Global spam dropped by one-third immediately after the Rustock Botnet was dismantled in mid March, according to the March edition of the Symantec MessageLabs Intelligence monthly report.
The output fell "dramatically and almost instantaneously," the reports said, suggesting that the botnet was no longer sending any spam and that it had either been taken down or had entered a self-imposed exile, as it did in December 2010.
Reviewing the data in the days that followed, MessageLabs Intelligence identified that global spam volumes dropped by 33.6 percent between March 15 and 17, comprising a sharp drop of 24.7 percent in global spam volumes between March 15 and 16, and a subsequent drop of 11.9 percent between March 16 and 17.
MessageLabs says it remains to be seen whether those behind Rustock will be able to recover from the coordinated effort against what has become one of the most technically sophisticated botnets in recent years. But since March 26th the amount of data traffic hitting MessageLabs spam traps has increased despite a decline in the number of spam emails, the company says. A new MessageLabs Intelligence blog post states that this is due to the Cutwail botnet, which has been sending more spam emails with zip file attachments. These attachments allow the average size of each email to be larger, and can infect a users machine with Bredolab malware, according to MessageLabs Intelligence.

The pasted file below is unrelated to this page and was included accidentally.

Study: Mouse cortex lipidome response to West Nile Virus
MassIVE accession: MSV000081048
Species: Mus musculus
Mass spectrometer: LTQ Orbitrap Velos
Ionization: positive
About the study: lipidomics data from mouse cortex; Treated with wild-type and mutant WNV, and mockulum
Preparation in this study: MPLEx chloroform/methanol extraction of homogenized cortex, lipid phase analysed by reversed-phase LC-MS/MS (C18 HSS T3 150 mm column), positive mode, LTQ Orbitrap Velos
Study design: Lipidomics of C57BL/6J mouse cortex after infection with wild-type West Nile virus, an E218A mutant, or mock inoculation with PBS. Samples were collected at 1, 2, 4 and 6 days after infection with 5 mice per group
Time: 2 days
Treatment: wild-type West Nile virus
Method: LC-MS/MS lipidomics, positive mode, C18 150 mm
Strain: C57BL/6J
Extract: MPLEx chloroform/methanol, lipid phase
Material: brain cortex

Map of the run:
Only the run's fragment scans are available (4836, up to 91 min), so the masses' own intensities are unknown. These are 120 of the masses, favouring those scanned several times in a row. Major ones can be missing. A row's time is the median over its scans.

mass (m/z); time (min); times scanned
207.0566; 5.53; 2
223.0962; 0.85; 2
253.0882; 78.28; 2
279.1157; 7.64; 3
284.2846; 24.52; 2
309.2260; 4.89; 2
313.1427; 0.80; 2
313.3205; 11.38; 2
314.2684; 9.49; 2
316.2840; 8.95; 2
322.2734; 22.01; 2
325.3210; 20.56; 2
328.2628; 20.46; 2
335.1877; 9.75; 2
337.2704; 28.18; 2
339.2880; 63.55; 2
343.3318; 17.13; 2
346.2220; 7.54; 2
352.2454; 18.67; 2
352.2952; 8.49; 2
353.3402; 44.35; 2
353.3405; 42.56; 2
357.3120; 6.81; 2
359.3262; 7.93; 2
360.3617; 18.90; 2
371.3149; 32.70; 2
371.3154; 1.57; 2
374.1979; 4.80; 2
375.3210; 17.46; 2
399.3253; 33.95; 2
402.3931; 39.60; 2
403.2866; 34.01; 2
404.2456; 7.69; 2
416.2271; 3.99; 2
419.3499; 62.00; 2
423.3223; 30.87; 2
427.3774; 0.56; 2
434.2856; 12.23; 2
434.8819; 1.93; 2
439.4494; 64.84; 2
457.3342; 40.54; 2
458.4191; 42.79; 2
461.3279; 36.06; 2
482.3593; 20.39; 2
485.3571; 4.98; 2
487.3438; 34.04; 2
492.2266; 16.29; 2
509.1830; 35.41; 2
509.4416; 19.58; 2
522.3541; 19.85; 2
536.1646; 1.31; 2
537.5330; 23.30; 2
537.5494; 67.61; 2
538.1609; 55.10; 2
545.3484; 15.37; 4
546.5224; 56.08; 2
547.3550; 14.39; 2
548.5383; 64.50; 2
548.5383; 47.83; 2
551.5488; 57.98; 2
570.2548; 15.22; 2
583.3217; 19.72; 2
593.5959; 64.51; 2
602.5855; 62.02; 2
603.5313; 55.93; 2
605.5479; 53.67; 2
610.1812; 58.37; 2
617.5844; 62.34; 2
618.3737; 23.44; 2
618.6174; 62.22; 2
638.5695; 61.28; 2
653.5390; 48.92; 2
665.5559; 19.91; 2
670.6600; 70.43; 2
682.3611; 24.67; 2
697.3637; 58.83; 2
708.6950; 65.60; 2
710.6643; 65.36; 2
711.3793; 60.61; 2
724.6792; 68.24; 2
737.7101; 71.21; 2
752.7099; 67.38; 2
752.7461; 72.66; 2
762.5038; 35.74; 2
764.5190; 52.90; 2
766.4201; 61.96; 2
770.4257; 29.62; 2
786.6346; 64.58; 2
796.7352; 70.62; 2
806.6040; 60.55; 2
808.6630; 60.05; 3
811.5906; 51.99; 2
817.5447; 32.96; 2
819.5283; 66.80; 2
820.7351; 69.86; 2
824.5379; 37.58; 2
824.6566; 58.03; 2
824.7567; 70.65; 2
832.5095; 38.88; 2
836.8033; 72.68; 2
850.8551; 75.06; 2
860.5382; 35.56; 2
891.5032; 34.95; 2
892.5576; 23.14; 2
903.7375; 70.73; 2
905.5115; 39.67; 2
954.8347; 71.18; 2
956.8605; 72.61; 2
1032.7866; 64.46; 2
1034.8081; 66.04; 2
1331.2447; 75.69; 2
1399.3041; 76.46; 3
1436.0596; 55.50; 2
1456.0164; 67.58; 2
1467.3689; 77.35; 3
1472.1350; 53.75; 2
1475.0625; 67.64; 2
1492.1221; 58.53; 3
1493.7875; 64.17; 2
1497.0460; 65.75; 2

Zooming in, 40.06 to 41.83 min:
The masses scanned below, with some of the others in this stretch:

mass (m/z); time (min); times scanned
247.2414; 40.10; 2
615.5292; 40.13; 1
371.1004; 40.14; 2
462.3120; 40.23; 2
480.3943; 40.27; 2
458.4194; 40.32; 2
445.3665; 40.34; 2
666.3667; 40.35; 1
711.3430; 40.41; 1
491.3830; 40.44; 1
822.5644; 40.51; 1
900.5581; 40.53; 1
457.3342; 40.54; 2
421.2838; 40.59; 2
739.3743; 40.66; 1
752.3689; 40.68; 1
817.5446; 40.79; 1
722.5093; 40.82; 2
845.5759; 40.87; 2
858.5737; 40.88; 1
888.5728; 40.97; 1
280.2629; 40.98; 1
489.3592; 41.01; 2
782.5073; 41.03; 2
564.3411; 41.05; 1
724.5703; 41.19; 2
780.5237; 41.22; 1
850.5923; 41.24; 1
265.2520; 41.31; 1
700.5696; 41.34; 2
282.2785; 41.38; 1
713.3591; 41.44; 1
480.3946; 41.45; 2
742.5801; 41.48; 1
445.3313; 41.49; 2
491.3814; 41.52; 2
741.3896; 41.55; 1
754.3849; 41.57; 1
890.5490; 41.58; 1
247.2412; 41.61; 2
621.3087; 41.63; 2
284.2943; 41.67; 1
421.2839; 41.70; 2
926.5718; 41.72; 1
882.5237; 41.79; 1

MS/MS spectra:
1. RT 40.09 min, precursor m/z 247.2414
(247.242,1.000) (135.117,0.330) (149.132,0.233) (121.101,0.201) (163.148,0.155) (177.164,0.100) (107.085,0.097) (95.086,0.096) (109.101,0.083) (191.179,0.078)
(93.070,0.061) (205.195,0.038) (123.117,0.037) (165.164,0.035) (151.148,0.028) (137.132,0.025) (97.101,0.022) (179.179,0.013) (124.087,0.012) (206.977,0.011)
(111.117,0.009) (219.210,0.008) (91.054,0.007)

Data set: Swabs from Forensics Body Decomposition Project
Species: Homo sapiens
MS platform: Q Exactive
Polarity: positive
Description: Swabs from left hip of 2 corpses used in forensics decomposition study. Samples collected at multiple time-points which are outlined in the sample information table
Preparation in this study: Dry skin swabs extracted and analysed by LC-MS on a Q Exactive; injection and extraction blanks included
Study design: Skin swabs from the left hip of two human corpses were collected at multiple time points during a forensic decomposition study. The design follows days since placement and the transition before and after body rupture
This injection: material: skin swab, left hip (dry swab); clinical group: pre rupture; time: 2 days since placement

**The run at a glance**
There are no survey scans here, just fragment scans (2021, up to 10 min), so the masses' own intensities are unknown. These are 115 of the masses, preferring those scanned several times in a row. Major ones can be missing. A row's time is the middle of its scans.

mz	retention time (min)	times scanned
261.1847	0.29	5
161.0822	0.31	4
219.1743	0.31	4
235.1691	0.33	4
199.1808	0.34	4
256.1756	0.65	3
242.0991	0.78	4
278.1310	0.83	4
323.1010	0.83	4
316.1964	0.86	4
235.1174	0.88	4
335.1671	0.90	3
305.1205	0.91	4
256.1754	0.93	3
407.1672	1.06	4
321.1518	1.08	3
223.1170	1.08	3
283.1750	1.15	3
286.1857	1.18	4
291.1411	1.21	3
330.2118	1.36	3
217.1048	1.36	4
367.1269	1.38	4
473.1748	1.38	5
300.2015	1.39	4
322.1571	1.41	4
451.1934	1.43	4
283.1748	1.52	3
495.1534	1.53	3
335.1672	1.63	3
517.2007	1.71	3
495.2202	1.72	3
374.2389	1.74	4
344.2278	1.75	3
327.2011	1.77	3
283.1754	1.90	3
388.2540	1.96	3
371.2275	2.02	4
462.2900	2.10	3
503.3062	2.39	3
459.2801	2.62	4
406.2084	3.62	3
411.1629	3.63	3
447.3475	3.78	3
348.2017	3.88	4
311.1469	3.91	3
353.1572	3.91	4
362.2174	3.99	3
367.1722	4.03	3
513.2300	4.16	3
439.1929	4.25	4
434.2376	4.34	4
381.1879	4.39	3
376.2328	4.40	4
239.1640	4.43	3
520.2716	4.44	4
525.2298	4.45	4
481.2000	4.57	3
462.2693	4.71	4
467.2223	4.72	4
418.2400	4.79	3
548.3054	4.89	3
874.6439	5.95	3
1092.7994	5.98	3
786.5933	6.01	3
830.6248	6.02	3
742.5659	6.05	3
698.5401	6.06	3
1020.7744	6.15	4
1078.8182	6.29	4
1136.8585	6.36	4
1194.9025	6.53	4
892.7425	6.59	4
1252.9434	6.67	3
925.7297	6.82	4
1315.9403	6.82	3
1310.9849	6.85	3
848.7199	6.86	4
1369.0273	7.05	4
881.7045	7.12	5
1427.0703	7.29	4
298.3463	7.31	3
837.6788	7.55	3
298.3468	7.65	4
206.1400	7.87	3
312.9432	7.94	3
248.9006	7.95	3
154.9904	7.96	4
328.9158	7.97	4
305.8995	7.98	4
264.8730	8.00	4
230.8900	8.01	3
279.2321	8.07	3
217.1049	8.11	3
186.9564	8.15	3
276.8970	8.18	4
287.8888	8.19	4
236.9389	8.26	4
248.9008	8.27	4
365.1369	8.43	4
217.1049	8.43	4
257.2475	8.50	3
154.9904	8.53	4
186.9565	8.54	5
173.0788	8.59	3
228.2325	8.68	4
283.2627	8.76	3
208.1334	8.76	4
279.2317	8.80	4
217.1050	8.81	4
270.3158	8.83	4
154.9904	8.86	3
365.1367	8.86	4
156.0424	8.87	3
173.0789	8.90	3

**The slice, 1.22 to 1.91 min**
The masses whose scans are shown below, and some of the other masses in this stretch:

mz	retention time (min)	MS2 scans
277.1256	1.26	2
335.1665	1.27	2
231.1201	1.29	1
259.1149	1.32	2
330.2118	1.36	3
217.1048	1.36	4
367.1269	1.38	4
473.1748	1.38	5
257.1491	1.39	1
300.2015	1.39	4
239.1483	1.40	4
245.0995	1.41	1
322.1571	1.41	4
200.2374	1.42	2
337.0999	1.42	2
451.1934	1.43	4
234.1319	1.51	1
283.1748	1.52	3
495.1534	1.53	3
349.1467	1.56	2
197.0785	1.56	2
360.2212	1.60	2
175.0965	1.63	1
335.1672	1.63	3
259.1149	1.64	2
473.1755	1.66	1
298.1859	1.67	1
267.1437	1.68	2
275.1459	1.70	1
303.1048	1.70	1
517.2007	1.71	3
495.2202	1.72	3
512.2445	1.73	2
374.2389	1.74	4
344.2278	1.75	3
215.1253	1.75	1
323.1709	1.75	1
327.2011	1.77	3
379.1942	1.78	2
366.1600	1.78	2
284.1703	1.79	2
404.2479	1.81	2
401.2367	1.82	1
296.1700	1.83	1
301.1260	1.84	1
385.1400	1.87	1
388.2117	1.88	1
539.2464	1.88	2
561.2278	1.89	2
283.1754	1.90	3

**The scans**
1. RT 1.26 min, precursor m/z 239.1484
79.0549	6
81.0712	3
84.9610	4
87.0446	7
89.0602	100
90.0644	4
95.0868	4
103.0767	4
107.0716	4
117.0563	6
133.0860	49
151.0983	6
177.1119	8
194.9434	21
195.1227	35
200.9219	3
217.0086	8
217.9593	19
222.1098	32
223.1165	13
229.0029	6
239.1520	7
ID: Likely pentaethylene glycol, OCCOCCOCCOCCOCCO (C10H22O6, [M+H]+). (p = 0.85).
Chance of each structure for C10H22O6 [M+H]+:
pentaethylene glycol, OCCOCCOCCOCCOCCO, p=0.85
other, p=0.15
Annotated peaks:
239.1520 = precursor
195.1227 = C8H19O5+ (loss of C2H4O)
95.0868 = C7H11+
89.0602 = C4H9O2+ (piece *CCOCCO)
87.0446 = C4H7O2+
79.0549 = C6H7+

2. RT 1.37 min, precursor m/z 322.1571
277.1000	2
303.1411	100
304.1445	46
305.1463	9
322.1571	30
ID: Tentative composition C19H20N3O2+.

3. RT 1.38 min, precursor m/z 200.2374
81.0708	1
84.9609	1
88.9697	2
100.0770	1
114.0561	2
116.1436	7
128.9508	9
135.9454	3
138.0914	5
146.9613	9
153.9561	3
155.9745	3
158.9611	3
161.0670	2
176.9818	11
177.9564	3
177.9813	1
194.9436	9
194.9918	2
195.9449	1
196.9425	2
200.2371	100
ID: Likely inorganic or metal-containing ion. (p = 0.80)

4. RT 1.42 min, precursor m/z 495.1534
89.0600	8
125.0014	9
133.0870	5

Meanwhile, Commtouch reports in its quarterly Internet Trends Report that malware sent via email increased by 400 percent in the last week of March. "Botnet takedowns will almost always result in significant attempts at rebuilding, to allow criminal operations to continue," Asaf Greiner, Commtouch vice president of products, said in a statement.
From January to mid-March spam averaged 168 billion emails per day until Rustock was eliminated, Commtouch says, dropping spam to an average of nearly 119 billion messages daily. Zombie activity also dropped significantly after Rustock was taken down,"but large increases of enslaved computers became evident following the malware outbreak at the end of the quarter," according to the Commtouch report.
And Fortinet reports that spam rates continue to remain lower than average following the Rustock takedown. While rates remain low, Fortinet says, the number of spamming machines has not taken a large drop. Most spamming IP addresses the company observed were geolocated to machines in the U.S., India and Brazil.
"Oftentimes machines are infected with multiple viruses or botnets that can continue to send spam and siphon data, despite one threat being mitigated," says Derek Manky, senior security strategist at Fortinet.